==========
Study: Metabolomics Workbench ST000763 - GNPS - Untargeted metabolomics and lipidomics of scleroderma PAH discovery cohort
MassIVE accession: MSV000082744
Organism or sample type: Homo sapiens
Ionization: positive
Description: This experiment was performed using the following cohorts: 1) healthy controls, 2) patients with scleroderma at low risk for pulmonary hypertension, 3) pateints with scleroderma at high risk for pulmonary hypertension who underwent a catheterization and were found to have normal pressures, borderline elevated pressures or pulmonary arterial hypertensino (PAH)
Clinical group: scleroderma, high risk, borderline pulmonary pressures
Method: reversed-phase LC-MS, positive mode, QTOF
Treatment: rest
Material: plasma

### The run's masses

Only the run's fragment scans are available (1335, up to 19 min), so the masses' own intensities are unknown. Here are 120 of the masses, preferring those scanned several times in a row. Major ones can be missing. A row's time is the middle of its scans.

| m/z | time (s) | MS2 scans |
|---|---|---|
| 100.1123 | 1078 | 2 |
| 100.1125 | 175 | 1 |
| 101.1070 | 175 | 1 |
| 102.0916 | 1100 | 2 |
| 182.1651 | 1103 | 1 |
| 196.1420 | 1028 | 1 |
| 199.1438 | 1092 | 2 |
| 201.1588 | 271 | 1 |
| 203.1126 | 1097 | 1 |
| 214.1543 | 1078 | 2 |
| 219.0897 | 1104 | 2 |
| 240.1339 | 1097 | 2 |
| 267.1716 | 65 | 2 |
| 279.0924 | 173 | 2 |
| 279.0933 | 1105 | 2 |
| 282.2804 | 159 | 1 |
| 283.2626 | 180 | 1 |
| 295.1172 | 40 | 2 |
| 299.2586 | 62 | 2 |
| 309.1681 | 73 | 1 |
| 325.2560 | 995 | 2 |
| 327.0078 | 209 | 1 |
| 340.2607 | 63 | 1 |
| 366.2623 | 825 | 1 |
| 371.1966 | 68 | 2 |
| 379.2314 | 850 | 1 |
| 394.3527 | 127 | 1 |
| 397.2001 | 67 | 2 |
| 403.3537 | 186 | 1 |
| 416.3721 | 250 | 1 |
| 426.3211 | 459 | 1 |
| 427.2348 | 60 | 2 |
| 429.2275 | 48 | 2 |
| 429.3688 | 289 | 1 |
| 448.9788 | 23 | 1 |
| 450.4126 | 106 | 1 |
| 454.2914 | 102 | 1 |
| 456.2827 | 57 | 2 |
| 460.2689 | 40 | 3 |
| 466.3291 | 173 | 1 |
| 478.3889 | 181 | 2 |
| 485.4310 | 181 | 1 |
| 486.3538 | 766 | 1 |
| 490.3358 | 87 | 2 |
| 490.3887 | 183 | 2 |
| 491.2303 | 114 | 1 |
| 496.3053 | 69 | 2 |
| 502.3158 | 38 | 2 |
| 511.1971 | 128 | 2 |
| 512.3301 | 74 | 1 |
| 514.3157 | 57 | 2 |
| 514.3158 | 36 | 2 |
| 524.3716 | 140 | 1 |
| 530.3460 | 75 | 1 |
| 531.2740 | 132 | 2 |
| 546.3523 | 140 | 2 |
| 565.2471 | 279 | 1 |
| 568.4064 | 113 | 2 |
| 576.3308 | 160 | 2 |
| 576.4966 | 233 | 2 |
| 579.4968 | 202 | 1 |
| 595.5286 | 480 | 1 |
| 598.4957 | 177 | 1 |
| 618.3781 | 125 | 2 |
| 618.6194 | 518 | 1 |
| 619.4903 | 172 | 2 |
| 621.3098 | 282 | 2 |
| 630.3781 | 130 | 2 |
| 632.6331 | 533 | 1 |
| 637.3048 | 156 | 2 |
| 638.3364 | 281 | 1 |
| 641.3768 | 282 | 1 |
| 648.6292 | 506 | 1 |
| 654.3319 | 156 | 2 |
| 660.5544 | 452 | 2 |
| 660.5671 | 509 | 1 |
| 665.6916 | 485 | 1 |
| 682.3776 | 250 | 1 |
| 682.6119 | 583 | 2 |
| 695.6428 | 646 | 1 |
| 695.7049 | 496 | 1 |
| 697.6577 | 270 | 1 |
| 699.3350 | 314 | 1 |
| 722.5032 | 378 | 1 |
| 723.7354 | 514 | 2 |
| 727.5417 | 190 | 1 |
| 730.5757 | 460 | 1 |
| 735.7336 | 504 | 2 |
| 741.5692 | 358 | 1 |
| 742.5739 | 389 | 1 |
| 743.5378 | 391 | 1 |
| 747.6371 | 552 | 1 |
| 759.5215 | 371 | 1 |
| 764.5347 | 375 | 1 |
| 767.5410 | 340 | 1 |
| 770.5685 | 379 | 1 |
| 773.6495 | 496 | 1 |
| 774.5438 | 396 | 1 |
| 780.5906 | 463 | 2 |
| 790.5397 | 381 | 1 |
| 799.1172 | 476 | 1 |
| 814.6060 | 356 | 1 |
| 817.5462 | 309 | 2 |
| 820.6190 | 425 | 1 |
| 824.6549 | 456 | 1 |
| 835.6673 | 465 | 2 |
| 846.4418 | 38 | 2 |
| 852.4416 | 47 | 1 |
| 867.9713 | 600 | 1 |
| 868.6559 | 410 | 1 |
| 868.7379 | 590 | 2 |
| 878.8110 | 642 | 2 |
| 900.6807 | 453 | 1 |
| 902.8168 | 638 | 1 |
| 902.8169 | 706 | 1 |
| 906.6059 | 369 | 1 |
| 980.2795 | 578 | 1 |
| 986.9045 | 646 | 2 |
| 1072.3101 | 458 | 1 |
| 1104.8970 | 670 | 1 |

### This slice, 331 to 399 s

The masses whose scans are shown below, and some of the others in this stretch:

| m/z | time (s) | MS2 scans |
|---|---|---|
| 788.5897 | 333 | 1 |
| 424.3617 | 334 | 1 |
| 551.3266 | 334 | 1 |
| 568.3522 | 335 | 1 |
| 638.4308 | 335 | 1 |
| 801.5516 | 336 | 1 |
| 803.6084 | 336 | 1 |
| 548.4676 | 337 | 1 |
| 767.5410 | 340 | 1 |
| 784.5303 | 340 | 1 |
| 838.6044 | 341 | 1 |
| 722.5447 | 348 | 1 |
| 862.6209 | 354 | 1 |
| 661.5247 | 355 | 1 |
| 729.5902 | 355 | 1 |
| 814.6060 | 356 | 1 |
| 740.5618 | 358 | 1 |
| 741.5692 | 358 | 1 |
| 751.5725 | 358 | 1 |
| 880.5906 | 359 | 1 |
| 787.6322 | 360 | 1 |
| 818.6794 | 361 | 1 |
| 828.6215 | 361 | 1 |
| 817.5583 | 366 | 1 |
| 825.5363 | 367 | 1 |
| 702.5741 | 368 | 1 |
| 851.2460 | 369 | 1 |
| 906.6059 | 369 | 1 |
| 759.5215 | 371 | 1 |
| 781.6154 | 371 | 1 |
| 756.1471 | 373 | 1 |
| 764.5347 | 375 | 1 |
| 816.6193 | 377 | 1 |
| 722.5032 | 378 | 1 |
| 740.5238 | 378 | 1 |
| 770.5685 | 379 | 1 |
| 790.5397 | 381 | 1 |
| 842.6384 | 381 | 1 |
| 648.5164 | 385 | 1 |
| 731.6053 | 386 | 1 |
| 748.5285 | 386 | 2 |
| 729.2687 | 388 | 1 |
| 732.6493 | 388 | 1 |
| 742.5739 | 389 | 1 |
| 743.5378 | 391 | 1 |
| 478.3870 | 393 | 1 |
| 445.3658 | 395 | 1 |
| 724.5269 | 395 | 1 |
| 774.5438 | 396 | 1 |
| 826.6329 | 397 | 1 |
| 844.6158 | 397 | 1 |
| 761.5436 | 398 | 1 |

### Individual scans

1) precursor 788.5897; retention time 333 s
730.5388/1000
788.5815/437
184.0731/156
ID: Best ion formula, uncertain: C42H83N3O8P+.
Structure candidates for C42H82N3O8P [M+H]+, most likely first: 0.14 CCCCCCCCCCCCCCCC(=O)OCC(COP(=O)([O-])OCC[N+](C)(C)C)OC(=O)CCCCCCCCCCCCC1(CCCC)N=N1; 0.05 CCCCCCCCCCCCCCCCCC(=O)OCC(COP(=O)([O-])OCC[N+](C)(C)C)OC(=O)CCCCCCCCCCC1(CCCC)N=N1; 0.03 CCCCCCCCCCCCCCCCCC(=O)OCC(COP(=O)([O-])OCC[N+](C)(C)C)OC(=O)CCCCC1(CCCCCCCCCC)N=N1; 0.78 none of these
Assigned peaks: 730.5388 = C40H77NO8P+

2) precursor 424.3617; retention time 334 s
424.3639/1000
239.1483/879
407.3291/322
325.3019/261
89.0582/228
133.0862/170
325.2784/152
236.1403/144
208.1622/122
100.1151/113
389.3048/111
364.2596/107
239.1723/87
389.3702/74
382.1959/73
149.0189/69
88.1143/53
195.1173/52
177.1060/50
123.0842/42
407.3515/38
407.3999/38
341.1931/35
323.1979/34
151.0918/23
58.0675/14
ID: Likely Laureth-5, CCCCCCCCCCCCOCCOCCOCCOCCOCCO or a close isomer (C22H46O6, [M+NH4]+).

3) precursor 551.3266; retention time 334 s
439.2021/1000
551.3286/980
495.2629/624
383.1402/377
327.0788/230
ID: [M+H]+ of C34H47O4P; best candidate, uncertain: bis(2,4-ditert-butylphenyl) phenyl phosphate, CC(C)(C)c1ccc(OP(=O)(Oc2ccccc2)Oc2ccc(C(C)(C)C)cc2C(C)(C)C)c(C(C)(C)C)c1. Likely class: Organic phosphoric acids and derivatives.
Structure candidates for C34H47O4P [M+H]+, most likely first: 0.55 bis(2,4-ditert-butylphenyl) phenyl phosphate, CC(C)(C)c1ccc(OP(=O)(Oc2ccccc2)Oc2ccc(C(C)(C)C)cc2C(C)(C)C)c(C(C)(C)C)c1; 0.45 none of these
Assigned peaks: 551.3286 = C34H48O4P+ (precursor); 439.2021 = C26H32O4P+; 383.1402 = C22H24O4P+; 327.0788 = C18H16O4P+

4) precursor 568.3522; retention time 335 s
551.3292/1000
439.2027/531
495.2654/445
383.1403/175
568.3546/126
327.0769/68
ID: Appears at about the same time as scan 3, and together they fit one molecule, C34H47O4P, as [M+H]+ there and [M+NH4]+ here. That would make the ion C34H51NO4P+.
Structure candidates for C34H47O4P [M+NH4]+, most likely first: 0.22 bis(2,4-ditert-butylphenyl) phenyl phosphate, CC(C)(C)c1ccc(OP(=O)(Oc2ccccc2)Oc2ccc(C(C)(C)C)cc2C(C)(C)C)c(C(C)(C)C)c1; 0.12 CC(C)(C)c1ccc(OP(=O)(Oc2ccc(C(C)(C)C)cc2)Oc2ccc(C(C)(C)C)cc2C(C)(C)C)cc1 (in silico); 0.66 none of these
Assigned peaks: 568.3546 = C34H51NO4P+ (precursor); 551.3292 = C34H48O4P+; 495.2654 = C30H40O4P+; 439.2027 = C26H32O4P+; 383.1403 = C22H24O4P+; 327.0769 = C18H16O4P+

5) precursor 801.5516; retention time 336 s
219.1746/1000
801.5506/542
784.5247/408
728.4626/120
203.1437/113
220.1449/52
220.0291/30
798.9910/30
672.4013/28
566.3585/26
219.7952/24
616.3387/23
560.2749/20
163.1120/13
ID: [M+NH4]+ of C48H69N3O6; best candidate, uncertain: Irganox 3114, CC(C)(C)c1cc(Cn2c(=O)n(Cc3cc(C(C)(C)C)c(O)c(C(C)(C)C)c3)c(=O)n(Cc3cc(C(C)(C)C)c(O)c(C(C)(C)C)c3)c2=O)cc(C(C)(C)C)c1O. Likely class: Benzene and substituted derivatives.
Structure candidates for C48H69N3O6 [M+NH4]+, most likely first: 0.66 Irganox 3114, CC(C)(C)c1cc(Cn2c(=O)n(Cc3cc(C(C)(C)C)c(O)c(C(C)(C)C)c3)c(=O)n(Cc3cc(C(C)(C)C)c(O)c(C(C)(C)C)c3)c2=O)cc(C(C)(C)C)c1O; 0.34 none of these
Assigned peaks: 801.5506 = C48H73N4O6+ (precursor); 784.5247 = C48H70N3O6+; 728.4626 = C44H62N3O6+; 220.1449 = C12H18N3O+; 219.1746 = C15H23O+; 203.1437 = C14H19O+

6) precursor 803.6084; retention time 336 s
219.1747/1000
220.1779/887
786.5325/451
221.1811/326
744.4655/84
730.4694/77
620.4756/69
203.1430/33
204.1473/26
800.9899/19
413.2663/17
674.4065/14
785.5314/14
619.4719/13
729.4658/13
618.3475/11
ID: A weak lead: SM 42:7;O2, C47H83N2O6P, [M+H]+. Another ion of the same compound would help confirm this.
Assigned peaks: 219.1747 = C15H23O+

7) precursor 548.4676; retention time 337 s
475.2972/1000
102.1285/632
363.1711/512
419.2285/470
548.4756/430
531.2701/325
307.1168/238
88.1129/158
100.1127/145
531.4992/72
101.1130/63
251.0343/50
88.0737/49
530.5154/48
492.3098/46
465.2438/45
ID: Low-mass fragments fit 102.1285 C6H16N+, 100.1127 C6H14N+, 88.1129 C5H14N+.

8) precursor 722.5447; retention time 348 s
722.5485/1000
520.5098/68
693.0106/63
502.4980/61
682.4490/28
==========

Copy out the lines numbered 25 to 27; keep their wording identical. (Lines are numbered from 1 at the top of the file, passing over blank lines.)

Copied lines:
| 240.1339 | 1097 | 2 |
| 267.1716 | 65 | 2 |
| 279.0924 | 173 | 2 |